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Q&A: Johan Museeuw on Wout, Mathieu, and Andrea Tafi’s Roubaix dream

Flemish great Johan Museeuw, 53, told Andrea Tafi he was crazy to try and race Paris-Roubaix at age 52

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The Lion of Flanders still roars before De Ronde.

Johan Museeuw is a man in high demand during the week before the Tour of Flanders. Museeuw, 53, won the race three times (1993, 1995, 1998), and throughout the month of April he conducts interviews with the Belgian press and takes VIPs on rides along the famed Flanders bergs. In 2017 VeloNews spoke to Museeuw about his reputation in Flemish cycling, and his decision to step back into the public eye after admitting to doping during his career.

This year, we caught up with Museeuw to discuss the rise of Wout van Aert, his battles against Mathieu van der Poel’s father, Adri, and his opinion on Andrea Tafi’s attempt to race Paris-Roubaix at age 52.

VeloNews: What is your assessment of Wout van Aert as a classics rider? Do you think he can win Flanders?

Johan Museeuw: He has a chance, of course. I saw his climb on the Kemmelberg at Gent-Wevelgem and it was very classic of him. But winning the Tour of Flanders is different than Gent-Wevelgem, and so he may need more time. My favorite is Zdenek Stybar, and then I also have [Peter] Sagan and Greg Van Avermaet, and then we have [Mathieu] van der Poel, Wout van Aert, and the other contenders. Wout has a big chance but he has more time than Greg van Avermaet, and I want for Van Avermaet to win the Tour of Flanders one day. Maybe this is his last chance. Maybe next year is another chance, and then it’s over. Van Aert is at the beginning of his career, and so is van der Poel. They are big talents, and have a chance to win Flanders.

VN: Between Wout van Aert and Mathieu van der Poel, who has impressed you the most?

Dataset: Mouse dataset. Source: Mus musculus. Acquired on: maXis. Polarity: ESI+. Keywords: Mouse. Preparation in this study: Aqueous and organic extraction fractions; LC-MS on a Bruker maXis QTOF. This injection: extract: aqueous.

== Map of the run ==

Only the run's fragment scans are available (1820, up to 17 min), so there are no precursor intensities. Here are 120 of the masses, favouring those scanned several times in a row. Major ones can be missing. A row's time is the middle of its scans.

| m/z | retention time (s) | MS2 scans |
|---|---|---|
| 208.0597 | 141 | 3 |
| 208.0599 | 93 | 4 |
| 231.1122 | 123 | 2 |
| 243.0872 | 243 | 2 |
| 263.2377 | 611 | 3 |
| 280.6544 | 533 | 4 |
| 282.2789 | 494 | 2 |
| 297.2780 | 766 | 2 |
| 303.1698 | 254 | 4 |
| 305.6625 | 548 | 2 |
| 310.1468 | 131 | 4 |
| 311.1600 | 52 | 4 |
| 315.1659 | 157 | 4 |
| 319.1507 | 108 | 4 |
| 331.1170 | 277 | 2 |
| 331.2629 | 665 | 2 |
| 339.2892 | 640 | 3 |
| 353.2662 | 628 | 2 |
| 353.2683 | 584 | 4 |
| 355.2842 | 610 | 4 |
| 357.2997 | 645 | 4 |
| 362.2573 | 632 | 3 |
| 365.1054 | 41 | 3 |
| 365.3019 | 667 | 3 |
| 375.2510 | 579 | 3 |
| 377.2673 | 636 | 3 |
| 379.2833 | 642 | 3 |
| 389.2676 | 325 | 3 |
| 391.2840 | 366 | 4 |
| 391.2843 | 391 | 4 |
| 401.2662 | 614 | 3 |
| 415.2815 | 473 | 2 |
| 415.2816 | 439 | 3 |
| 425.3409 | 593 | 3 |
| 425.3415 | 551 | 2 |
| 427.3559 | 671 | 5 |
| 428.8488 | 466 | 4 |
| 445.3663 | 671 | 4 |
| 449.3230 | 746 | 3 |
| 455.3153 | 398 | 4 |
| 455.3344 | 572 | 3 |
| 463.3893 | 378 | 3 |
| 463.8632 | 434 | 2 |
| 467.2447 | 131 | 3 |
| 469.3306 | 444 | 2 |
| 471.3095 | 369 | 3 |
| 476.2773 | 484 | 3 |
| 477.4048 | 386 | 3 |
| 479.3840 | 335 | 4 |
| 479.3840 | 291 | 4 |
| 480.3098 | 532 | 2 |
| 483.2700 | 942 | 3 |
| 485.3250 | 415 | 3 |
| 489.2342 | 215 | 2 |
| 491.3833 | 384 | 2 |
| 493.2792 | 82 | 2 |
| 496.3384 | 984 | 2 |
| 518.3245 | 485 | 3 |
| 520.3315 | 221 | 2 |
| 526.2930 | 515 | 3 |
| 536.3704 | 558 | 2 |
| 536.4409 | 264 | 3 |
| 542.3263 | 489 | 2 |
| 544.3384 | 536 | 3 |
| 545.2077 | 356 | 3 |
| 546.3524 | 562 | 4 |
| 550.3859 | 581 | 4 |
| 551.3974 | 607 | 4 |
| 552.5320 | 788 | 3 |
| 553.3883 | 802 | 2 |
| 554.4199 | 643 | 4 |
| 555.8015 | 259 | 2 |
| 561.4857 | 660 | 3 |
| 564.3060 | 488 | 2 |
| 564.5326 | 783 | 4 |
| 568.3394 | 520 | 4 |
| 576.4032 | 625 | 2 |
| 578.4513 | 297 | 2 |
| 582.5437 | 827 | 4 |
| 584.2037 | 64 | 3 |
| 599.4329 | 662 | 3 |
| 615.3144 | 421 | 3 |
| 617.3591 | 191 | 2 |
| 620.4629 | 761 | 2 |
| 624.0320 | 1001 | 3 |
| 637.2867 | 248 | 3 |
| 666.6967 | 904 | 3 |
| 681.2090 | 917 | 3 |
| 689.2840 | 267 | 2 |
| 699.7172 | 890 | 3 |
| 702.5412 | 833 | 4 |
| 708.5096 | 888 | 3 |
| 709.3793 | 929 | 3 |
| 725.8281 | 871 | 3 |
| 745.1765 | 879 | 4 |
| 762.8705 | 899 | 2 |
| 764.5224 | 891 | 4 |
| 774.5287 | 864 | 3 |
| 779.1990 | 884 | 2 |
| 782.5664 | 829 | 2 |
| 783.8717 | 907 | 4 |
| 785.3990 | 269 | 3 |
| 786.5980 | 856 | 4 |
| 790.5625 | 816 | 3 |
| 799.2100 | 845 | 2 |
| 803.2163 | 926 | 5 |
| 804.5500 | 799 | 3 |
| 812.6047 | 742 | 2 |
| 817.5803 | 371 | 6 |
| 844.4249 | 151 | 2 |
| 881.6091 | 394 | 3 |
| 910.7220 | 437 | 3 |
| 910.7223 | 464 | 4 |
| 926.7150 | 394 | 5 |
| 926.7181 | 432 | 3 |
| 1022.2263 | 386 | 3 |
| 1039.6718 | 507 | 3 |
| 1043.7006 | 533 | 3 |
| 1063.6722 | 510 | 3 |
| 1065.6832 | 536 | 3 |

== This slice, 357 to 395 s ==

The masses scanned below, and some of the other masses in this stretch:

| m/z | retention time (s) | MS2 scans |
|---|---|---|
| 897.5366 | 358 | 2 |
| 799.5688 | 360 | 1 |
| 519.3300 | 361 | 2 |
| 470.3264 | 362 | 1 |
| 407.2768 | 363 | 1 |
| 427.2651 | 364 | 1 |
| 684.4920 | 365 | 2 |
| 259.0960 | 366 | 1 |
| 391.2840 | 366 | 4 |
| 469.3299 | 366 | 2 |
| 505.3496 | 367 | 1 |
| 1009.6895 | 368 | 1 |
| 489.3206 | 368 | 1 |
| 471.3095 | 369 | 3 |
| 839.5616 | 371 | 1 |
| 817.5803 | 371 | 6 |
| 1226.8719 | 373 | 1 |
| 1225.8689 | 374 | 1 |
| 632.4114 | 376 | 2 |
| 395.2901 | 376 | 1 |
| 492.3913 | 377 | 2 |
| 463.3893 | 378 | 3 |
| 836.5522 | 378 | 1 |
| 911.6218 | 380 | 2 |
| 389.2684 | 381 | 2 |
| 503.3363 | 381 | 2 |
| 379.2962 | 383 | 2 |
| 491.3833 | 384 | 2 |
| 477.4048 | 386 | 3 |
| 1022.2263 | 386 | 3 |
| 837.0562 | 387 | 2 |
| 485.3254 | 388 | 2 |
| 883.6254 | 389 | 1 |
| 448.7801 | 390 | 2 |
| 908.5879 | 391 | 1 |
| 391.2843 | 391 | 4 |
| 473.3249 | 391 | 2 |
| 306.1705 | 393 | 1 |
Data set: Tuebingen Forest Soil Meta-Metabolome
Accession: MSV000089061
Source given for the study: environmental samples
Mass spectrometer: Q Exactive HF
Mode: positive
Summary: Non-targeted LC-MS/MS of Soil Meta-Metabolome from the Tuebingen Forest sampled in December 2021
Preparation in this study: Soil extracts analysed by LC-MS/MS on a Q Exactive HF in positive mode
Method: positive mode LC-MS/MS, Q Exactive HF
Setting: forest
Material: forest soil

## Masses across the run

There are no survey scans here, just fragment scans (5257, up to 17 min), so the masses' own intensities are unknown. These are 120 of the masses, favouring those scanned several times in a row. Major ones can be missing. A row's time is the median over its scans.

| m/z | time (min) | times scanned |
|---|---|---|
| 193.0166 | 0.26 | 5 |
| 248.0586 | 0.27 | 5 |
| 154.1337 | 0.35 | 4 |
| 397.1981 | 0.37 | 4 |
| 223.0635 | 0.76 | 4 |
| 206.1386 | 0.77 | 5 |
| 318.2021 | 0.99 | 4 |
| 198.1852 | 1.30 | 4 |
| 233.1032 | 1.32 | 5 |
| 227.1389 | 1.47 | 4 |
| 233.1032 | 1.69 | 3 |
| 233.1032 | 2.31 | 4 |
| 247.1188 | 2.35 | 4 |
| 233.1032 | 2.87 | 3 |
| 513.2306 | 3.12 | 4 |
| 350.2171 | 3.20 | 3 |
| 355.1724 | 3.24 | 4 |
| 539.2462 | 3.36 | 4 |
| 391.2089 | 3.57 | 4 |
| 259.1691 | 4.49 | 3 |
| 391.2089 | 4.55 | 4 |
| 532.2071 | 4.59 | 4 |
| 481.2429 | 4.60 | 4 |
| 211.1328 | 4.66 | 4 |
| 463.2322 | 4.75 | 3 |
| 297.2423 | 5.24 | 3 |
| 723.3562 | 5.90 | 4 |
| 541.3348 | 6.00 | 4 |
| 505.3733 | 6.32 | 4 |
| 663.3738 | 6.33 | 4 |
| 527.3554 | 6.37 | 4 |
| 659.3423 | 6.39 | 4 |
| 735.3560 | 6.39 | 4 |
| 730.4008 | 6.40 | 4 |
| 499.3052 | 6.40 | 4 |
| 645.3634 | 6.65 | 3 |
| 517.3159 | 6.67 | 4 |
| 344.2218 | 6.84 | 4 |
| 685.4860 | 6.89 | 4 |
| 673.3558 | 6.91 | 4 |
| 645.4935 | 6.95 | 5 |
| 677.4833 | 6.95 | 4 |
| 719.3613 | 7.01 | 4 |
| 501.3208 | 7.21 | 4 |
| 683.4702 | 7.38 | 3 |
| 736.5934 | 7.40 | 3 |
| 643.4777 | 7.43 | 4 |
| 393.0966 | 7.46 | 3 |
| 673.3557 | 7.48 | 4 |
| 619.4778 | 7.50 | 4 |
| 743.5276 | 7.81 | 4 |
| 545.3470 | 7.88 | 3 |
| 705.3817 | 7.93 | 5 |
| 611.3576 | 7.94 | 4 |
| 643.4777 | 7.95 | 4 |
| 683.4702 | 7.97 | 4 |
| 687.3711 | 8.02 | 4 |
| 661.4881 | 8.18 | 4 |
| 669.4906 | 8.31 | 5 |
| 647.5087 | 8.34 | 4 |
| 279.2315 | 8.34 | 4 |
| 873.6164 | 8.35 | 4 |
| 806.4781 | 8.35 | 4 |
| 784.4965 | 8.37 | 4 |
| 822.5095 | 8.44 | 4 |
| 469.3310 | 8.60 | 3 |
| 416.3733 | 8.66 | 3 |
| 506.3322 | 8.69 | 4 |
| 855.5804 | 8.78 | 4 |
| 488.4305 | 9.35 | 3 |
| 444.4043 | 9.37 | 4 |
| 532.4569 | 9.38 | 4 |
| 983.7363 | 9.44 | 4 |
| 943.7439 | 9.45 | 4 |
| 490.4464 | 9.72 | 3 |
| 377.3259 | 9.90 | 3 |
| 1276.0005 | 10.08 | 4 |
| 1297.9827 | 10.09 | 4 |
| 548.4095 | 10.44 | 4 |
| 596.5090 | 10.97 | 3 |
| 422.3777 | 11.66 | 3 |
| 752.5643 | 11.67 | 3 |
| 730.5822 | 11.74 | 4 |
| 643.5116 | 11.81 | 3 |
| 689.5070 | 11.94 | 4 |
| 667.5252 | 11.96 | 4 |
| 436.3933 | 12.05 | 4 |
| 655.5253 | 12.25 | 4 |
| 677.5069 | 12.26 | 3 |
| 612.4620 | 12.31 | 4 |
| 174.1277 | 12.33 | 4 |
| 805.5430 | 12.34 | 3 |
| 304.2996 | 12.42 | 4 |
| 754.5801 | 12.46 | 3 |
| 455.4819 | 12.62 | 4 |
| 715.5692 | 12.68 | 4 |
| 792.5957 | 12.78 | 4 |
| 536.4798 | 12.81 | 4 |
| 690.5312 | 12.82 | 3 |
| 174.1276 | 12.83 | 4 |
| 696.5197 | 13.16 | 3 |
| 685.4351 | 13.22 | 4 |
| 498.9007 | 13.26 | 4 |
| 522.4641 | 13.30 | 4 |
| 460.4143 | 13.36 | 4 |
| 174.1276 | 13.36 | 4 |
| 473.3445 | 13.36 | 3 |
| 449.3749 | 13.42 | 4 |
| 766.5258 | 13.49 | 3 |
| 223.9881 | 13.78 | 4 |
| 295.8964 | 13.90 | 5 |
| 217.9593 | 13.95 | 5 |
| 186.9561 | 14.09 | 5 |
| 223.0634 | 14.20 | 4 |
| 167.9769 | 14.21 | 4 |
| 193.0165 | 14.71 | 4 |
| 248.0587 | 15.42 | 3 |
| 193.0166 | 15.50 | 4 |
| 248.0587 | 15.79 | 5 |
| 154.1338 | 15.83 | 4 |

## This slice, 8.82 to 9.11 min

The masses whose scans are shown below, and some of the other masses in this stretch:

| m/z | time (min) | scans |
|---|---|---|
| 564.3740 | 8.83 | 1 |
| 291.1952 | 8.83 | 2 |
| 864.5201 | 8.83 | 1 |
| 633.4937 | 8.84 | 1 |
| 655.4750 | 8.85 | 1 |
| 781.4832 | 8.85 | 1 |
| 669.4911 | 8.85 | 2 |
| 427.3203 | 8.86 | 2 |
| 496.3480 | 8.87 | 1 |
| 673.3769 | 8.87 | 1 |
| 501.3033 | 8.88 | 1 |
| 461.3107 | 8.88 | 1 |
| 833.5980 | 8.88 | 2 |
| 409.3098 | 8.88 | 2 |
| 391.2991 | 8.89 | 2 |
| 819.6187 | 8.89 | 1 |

JM: Both. Van der Poel is already winning and van Aert is always good in the breakaway. It means he is intelligent. I’m impressed. I know they are big talents and better than the others. Also, in cyclocross they are already great champions, but cyclocross is not road cycling. Now, they are more known for road riders than cyclocross, and everybody will know them. In cyclocross, that’s popular in Flanders and the USA and some other places. Road is international. So now everybody will know van der Poel and van Aert.

VN: You raced against Mathieu van der Poel’s father, Adri. What do you remember about Adri’s strengths?

JM: I raced a lot with Adri. He was a very good rider, a classics rider. He was also a very good climber. He won Tour of Flanders and Amstel Gold Race and Liege-Bastogne-Liege, and that means he is more than a classics rider. He did 150 percent for his job all of the time. He was always concentrated. Always training the way you have to do. I remember he was always aggressive in the races and wanted to win and even at the end of his career. I have just good memories of Adri.

VN: Flemish media loves to promote young talented Flemish riders. What is your advice on how young riders like van Aert should handle the attention?

JM: It’s difficult because we have the same plan with [Remco] Evenepoel, and in fact he has more hype than Wout van Aert. Van Aert is already a winner in cyclocross, and has a lot of time with the press from that. He has more experience than Evenepoel. But this is Belgium, and we are a small country, and everything is about cycling for us. When we have a young big champion like Wout van Aert and Remco Evenepoel, it makes sense that the Flemish media will call him the new Eddy Merckx. But of course it’s difficult to know whether we do have the next Eddy Merckx.

VN: Earlier this year your former teammate Andrea Tafi announced plans to race Paris-Roubaix at age 52. What was your reaction to this news?

JM: I take immediately to the phone, and call him, and I say you are crazy. I still bike a lot and I like to bike a lot, and this week my condition was very good and I was very happy. But I never think about getting back in a race. I bike a lot with people who love biking and who love Flanders, but I don’t think about wanting to race, especially with young professionals. Maybe I want to do a competition ride with ex-professionals, but not young riders.

VN: And what was his reply?

JM: He said, ‘Yes, but I feel great! I feel strong! I can do it!’ Yeah, maybe, but if you have a victory already for Flanders and Roubaix, I don’t find the motivation to do it again if you are more than 50 years old.

VN: What role does cycling play in your life today?

JM: My life is still cycling, and this week is always very special. If you win three times Flanders, that means some people want to talk with you and I’m also on the road with tour clients and people who love Flanders. I can tell stories about the past. I know the roads more than before. Flanders means something special to me.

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